Pricing strategies: Have You Heard of BDCS – (Big Dumb Companies)?
Pricing strategies: when we talk about pricing strategies at Taylor Wells, we are really talking about much more than just whether you should slightly alter prices on your long tail. Whilst that is really important (after you have put in place numerous sensible easy wins) – we also make clear how important it is to address communication issues and politics in a company. From our experience – these issues are usually the biggest hindrance to success for many pricing functions – i.e. they can not get buy in or support no matter how skilled they are, or how good their proposition is. When we look at really successful pricing transformations – they usually are part of a wider reaching company transformation also.
We read an interesting and provocative article recently that touches on numerous corporate political and team work failings that we believe can really hold back a companies progression to a profit making machine. Some business thinkers have referred to a BDC – or Big Dumb Company as one that makes numerous mistakes that hinder growth and from our persepective – implementation of succesful pricing strategies.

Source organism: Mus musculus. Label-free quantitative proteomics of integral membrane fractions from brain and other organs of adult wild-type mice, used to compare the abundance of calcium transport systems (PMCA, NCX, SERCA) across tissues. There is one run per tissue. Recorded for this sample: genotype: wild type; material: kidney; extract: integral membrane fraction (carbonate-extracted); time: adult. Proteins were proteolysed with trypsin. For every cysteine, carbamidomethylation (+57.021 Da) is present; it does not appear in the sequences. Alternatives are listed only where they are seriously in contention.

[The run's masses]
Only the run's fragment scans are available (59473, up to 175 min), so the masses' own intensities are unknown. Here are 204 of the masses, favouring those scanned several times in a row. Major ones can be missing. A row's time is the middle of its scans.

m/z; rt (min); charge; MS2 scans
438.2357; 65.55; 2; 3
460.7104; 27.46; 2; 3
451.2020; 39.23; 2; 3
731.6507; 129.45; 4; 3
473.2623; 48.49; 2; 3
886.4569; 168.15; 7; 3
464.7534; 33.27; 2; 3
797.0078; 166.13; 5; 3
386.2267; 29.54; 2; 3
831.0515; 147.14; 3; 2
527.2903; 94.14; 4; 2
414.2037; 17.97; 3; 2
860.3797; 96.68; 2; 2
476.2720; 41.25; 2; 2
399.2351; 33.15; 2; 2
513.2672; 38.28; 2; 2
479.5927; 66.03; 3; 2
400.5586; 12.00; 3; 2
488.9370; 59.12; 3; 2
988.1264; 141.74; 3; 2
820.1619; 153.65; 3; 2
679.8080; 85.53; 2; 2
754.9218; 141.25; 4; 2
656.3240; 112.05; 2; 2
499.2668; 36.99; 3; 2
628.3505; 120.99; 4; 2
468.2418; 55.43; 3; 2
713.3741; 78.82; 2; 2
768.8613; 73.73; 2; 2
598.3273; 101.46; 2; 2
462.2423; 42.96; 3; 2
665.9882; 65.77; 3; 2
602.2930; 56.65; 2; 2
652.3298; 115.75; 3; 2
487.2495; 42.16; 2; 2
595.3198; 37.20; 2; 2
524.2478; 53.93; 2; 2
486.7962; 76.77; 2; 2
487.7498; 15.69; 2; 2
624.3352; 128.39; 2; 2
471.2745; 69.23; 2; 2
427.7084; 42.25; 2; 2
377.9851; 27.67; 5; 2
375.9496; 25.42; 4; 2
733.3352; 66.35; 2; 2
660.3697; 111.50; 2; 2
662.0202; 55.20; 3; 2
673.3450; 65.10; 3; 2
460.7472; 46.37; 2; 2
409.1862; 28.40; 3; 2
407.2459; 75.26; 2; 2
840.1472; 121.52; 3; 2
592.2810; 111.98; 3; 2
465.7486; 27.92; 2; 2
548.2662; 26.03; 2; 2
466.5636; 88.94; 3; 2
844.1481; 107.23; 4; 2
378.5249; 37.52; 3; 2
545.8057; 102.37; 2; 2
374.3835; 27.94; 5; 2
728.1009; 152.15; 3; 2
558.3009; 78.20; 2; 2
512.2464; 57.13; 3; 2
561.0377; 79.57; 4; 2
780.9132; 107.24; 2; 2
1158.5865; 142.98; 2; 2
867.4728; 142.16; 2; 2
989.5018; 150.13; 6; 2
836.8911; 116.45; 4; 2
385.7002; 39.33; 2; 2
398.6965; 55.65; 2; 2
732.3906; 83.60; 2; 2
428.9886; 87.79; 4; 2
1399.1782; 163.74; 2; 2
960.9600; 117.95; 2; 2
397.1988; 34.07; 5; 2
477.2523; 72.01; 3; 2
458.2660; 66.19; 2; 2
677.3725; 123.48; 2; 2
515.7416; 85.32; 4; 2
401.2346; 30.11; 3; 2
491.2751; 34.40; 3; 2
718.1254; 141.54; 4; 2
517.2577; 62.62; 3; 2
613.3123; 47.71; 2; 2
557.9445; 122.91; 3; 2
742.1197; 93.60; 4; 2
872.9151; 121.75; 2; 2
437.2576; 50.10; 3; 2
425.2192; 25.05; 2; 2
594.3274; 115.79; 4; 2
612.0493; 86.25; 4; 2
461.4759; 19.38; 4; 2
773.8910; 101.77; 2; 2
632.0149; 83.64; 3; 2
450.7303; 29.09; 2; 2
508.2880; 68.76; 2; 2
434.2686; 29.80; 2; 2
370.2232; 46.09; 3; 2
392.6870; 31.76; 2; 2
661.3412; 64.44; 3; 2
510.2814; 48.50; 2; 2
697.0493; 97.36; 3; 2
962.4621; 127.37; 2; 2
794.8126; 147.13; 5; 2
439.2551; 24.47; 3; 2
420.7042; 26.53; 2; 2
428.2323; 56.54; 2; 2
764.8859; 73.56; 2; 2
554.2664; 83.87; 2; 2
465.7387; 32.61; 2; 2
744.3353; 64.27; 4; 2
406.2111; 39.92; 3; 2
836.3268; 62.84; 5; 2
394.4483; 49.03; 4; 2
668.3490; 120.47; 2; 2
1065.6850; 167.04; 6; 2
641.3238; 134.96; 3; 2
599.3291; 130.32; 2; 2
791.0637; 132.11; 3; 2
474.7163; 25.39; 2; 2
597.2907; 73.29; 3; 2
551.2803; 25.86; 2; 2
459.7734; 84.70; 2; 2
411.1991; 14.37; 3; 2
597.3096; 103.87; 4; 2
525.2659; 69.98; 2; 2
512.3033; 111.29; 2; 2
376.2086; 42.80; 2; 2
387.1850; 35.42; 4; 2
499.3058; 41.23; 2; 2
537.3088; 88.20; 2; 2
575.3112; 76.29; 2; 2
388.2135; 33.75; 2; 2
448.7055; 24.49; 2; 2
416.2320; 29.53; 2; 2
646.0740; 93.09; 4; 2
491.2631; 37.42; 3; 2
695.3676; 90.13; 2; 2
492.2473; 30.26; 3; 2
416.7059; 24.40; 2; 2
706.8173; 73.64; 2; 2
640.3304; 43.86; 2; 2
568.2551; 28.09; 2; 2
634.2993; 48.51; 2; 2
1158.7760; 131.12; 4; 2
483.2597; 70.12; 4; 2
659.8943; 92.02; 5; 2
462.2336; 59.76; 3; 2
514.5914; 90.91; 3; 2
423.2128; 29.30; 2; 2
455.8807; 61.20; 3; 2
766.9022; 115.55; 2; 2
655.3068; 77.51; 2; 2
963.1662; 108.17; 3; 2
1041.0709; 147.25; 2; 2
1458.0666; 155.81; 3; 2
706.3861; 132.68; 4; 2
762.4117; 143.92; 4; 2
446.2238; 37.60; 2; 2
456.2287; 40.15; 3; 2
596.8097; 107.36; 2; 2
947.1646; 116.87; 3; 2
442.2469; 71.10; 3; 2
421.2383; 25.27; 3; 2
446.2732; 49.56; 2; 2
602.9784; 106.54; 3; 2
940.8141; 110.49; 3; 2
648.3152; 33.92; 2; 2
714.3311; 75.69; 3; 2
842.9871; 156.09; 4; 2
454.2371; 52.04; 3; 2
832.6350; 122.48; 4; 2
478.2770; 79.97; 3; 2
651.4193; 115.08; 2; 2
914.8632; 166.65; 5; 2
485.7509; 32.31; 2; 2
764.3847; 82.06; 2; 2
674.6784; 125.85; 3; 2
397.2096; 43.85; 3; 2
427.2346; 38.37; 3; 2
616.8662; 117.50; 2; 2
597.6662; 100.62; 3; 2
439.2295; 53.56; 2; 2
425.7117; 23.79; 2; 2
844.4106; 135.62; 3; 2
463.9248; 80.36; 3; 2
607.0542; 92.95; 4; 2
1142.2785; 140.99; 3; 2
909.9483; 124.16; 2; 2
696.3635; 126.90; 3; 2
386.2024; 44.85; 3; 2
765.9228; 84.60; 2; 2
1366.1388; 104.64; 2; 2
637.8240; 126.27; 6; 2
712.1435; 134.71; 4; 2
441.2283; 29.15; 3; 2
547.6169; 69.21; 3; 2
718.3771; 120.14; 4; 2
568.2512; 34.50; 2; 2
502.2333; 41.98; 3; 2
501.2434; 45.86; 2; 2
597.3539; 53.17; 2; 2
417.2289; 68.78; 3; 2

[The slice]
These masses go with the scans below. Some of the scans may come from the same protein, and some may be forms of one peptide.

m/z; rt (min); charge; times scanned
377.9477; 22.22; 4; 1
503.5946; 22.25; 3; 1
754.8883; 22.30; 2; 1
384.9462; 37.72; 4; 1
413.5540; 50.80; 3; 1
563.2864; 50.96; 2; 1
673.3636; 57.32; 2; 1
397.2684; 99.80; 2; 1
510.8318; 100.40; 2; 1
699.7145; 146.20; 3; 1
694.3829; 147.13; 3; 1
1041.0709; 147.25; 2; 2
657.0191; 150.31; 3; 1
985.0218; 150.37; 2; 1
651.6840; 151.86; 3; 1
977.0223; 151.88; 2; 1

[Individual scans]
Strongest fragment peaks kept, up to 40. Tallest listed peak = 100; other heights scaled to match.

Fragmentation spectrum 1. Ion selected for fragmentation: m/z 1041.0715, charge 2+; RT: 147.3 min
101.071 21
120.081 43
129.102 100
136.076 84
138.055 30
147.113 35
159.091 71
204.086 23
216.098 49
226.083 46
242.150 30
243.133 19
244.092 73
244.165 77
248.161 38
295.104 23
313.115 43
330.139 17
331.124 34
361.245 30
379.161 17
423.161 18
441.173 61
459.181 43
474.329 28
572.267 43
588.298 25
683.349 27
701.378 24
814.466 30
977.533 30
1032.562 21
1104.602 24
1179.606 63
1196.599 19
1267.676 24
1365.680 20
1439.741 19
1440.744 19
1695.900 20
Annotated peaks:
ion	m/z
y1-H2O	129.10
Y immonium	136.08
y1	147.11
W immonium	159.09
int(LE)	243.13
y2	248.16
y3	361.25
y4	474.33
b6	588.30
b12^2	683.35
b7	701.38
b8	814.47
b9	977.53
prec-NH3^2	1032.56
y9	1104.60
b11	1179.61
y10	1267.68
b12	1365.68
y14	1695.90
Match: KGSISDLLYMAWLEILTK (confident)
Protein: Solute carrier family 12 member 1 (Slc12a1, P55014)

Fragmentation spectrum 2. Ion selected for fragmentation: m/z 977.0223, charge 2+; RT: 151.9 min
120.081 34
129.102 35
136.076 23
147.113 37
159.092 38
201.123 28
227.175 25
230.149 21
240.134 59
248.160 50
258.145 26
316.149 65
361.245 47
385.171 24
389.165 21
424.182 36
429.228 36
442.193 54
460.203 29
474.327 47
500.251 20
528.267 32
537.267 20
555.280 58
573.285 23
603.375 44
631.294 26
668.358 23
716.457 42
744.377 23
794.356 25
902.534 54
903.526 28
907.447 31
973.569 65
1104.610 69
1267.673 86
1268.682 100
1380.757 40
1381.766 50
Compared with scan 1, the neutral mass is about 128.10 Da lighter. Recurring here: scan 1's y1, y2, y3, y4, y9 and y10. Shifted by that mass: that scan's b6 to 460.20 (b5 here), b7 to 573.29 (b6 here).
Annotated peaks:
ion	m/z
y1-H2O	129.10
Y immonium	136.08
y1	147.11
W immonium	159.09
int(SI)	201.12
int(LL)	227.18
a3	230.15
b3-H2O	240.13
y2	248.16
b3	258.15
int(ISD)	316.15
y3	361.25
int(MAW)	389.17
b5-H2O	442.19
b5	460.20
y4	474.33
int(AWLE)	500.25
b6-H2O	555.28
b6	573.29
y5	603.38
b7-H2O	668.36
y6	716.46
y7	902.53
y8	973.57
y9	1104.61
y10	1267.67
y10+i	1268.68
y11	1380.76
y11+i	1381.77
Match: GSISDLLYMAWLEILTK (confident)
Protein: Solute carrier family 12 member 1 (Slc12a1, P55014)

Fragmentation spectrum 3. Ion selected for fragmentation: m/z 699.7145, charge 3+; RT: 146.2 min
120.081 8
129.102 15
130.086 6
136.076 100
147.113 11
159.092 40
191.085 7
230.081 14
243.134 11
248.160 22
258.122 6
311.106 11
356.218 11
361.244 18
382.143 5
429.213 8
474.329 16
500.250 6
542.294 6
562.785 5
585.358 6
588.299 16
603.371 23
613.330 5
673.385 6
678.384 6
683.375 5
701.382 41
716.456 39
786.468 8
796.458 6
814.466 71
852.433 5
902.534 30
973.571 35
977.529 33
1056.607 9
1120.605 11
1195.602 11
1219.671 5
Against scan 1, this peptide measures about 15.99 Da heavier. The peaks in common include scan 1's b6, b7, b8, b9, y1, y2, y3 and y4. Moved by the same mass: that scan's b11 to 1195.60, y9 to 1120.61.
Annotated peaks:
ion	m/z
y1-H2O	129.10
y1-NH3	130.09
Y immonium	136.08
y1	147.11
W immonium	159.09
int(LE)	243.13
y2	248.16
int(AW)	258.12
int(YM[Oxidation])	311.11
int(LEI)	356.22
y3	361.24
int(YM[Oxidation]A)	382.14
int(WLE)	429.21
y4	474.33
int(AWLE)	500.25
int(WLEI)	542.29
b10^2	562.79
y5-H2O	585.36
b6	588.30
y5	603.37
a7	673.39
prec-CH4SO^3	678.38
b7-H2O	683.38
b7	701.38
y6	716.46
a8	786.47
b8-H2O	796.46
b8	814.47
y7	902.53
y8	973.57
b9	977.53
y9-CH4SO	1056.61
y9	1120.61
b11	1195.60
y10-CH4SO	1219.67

We look at a number of examples of these failings to highlight how common they can be (and the impact they can have on a pricing function). We reference a blog post on the topic by Ron Alvesteffer and quote from it below:
Pricing strategies – how BDCs can hinder commercial success
The eight key failings include the following:
- Prioritizing numbers before people
- An intolerance for failure
- Lack of vision
- Trying to do everything – no focus
- Lack of people development
- They measure the wrong things
- Don’t communicate successes or failure
I think the list above can of course be read by almost anyone with a sense of recognition. However, we think it is very powerful to think what these weaknesses says about failure to implement pricing strategies.
Successful pricing transformations happen when the entire corporate (with senior leadership buy in) supports the function. When an organisation is silo-ed and different departments to not work together, discuss issues openly and operate with political rather than commercial objectives – any pricing team will under deliver.
The second key lesson we take from the list above is the focus on talent – and development of talent. However, when an organisation is excessively political – star performers may become disillusioned or feel they are wasting their time. In this context rewards may stem from something that is not delivering commercial success. See our blog on value based business strategy and how talent is key.
We would be interested on your feedback on the concepts above – and how you feel it has impacted your career and pricing team in the past.